Michael Fingleton cannot properly defend case due to stroke, High Court told
Posted on 23rd February 2021 at 18:54
Application seeks to have action dismissed or permanently stayed
Michael Fingleton is unable, for health reasons, to properly defend a case against him over alleged breach of his obligations while he served as chief executive of Irish Nationwide Building Society, the High Court has been told.
Mr Fingleton (83) suffered a severe stroke in May 2018, which has left him physically and mentally incapacitated, Niall Clerkin, solicitor for Mr Fingleton, said. A series of cognitive assessments show a declining cognitive ability affecting his recall and ability to critically assess evidence, he said.
Mr Justice Tony Hunt has begun hearing an application by Mr Fingleton that, on grounds of his ill health, the action brought against him by the special liquidators of Irish Bank Resolution Corporation, which took over INBS after it collapsed with losses of €6 billion, should be dismissed or permanently stayed.
On Tuesday, Mr Clerkin said his client’s ill health plus the scope and breadth of the proceedings against him are exceptional reasons for the case to be halted.
The complaints against Mr Fingleton include claims he enjoyed “excessive” control over the business of the building society and made several loans of more than €1 million without consulting the board, Mr Clerkin said. Up to 18 different loans to a variety of different borrowers were referenced, he said.
That claim was “hotly disputed” by Mr Fingleton who says it is untrue and that the board of the society was “fully aware” of the loans at issue, Mr Clerkin said.
If the case proceeds, it could result in a judicial decision that Mr Fingleton was a significant figure in the economic collapse of 2008, he said. While he appreciated “a lot of people believe that”, and accepted there “is a case to be heard here”, Mr Clerkin said that, when all the factors are balanced, the only realistic outcome is to dismiss this case or stay it permanently because Mr Fingleton just cannot defend it.
The case is “so vast” and Mr Fingleton’s impairments “so severe” there is no reality of his personal and constitutional rights, including to due process, being vindicated, he said.
The case could not be determined on foot of a review of the society’s documents, Mr Clerkin said. Mr Fingleton wanted to be able to explain what others, including Central Bank, auditors and economic commentators, had said at the time at issue, he said,
When Mr Clerkin said there was “not a cloud on the economic horizon” in 2006 and the financial world was one of “self-congratulation”, Mr Justice Tony Hunt said that was “not entirely so”.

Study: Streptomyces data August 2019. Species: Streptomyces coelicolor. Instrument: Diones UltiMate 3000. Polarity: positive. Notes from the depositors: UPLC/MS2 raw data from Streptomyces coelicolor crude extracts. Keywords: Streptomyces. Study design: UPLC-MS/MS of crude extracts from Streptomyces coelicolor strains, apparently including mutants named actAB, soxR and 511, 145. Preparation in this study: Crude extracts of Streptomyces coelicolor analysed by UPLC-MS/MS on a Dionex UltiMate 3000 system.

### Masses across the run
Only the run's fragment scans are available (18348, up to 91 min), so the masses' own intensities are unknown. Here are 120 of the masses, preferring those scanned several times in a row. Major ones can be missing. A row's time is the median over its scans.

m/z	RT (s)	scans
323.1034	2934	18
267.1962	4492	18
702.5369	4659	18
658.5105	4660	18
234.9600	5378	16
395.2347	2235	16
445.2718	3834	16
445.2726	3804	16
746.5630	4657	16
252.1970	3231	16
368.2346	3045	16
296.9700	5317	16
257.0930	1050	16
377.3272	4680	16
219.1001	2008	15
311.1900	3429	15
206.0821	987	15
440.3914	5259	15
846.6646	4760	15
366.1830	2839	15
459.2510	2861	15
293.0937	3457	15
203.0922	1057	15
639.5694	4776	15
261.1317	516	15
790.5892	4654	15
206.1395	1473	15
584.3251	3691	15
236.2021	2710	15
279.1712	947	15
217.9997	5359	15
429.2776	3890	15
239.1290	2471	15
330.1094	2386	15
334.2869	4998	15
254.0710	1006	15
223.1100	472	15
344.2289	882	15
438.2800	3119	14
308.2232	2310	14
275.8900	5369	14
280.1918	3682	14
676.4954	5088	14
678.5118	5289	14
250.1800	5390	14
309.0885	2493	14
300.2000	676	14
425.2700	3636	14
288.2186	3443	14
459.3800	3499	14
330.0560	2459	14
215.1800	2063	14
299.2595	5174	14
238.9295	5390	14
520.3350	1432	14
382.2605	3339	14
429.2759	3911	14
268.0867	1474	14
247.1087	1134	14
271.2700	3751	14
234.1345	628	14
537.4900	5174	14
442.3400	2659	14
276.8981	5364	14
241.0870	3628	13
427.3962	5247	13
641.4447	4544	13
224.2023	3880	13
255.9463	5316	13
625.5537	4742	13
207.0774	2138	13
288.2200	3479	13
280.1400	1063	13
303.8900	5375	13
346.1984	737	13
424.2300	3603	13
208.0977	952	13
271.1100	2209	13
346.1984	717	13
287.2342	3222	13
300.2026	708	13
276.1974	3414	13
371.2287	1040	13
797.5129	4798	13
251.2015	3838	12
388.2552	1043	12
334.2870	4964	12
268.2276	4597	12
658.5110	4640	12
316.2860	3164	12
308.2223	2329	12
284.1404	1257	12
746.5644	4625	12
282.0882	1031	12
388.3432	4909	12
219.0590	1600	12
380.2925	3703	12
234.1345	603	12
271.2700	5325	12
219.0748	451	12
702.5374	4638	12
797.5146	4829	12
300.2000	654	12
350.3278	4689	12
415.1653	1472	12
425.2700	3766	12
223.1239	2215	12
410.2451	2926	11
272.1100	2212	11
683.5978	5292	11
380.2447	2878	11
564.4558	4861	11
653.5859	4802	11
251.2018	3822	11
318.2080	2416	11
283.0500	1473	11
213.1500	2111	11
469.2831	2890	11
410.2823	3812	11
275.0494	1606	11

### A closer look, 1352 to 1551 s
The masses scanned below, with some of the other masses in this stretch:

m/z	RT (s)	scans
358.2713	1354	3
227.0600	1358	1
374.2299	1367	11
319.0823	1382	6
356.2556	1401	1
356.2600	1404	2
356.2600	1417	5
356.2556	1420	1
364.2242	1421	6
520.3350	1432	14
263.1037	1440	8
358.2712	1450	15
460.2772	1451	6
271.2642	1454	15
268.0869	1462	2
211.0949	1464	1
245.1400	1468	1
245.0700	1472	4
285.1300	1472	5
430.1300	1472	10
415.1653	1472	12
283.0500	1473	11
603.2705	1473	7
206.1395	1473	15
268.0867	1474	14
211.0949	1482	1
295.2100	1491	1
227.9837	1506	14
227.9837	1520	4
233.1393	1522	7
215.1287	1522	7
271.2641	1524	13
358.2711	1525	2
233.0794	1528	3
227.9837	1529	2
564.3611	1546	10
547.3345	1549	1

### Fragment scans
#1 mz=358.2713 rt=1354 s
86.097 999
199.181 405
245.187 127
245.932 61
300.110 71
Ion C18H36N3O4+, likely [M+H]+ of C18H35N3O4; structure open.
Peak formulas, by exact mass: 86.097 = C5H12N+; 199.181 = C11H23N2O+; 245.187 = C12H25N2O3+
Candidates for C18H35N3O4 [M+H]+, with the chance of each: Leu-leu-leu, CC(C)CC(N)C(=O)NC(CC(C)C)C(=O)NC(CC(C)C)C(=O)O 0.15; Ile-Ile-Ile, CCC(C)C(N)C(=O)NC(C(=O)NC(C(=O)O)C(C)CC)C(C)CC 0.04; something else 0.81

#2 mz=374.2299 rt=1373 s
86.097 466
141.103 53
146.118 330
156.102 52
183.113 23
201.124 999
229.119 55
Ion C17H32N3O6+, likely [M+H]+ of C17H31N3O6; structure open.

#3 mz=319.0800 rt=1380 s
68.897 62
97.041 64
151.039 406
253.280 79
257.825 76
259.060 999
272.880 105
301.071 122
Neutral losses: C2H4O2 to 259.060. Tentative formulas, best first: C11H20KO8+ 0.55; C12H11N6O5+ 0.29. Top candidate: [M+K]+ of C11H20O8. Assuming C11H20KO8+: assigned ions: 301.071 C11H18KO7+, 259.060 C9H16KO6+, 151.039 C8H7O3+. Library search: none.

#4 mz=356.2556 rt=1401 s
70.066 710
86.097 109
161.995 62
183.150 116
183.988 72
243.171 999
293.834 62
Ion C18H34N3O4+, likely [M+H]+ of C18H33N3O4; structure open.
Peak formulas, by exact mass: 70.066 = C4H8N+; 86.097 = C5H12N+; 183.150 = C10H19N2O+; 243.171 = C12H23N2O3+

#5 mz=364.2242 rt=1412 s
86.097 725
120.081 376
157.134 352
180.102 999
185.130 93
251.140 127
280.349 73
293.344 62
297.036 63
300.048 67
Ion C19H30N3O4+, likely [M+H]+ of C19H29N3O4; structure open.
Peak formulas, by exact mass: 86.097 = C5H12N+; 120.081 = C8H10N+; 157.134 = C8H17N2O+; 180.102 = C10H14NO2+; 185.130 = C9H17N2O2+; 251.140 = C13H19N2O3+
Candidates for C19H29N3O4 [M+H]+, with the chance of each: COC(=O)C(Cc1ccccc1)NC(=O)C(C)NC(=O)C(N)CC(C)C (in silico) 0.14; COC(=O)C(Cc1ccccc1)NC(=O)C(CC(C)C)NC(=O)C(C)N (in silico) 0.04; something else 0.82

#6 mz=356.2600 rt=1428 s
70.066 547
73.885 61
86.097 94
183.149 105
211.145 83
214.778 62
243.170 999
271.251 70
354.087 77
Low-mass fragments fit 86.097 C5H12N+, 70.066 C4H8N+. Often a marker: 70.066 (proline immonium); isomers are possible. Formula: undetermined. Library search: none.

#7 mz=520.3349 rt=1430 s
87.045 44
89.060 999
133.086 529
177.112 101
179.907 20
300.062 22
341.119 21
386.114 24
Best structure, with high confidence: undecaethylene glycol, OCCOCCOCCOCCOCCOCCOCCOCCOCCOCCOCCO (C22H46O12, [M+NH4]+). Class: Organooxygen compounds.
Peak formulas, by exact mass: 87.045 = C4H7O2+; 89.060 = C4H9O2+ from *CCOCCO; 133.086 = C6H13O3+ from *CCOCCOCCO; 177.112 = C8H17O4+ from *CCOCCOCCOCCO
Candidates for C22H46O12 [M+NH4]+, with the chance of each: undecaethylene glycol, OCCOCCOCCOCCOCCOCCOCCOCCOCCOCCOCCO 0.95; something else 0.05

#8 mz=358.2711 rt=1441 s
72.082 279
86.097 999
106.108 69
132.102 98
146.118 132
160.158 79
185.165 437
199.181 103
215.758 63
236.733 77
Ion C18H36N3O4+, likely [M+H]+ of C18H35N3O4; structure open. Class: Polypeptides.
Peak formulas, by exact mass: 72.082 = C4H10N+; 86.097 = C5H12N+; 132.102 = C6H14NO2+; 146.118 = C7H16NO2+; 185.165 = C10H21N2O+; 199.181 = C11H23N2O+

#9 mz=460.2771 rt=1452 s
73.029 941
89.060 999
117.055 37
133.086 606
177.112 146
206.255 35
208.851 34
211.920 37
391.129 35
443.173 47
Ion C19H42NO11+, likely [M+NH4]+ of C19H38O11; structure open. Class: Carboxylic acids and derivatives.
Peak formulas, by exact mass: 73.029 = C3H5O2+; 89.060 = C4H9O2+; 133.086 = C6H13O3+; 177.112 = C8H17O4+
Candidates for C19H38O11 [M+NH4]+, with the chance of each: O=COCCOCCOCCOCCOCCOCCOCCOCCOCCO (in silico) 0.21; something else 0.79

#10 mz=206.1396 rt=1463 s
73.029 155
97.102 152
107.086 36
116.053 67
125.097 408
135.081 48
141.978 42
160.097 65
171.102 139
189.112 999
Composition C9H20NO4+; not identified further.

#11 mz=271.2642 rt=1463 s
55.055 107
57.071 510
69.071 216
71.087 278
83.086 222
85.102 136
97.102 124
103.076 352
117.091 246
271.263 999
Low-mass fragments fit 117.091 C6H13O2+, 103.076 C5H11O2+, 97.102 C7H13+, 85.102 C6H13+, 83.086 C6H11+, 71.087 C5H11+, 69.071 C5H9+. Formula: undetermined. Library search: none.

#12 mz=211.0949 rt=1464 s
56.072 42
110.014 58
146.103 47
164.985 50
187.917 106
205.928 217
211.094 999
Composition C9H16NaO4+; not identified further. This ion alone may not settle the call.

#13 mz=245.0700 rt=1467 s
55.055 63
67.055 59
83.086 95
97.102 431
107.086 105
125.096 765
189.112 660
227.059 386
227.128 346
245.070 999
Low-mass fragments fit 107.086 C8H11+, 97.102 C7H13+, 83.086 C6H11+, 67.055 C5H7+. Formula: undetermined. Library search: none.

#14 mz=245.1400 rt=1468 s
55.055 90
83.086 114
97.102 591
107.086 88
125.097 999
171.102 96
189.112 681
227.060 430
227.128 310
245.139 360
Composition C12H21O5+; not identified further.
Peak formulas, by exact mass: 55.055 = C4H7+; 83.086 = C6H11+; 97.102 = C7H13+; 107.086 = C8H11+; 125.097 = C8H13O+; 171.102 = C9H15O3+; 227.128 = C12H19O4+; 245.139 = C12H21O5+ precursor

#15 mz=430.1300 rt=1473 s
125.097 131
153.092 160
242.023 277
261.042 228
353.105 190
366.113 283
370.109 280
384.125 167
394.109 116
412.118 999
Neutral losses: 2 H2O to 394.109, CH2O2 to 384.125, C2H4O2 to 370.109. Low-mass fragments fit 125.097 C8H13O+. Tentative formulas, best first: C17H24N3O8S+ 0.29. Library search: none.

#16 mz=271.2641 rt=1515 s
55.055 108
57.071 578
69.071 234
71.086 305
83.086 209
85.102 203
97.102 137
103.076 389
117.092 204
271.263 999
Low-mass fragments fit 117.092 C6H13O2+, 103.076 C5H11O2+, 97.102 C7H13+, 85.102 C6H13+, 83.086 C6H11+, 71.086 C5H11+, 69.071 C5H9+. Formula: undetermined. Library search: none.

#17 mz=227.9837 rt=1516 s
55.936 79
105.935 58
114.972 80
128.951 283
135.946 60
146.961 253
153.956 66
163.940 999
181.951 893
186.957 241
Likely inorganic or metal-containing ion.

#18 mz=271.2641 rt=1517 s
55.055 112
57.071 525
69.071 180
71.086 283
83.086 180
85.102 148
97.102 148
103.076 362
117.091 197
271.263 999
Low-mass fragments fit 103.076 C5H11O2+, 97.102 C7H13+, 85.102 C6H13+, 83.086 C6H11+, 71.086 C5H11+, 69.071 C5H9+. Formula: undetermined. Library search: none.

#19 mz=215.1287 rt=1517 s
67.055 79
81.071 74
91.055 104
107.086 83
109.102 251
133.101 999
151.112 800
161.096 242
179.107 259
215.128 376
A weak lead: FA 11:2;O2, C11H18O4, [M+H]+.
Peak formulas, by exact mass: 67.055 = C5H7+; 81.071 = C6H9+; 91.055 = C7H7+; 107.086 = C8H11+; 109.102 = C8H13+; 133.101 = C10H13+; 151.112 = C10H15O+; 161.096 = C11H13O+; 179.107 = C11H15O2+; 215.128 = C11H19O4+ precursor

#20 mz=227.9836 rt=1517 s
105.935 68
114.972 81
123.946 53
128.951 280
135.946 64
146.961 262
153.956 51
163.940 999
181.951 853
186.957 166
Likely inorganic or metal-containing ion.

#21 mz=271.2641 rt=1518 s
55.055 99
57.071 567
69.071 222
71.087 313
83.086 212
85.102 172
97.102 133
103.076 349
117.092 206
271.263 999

The judge said that was “certainly the comfortable majority view” and there was disparaging of those who raised concerns, but the comfortable majority view was “not universal”, the judge said.
Mr Clerkin said, while documents and other material provide some objective facts against which to measure Mr Fingleton’s subjective testimony, such matters could not be properly measured by the court in the absence of his subjective testimony. The judge will hear arguments on behalf of IBRC later in the application.
In proceedings initiated in 2013, IBRC claims the society’s €6 billion losses from 2008-2010 arose from development loans made when Mr Fingleton was chief executive.
Had the true picture of INBS’ affairs been disclosed, Mr Fingleton would have been summarily dismissed for breach of duty by 2007 at the latest and not paid expenses allegedly inappropriately incurred, as well as some €1.2 million in performance bonuses for 2008 and 2009 when he left, it alleged.
IBRC claims an “unusual” management structure operated at the INBS under which the board effectively delegated its powers over years to Mr Fingleton who allegedly authorised many loans without prior board approval in breach of the society’s lending policies.
Other claims include Mr Fingleton’s alleged wrongful failure to disclose breaches of duty led to INBS suffering further losses and retaining him as chief executive from 2006 even after he resigned as a director, as required, when he turned 70. He was involved with the society from 1971, initially as a director, and later as chief executive, until 2009.
The case relates to matters dating back to 2006 and centres on the conduct of some 20 transactions over three years to 2010 which have been subject to a forensic accountancy examination.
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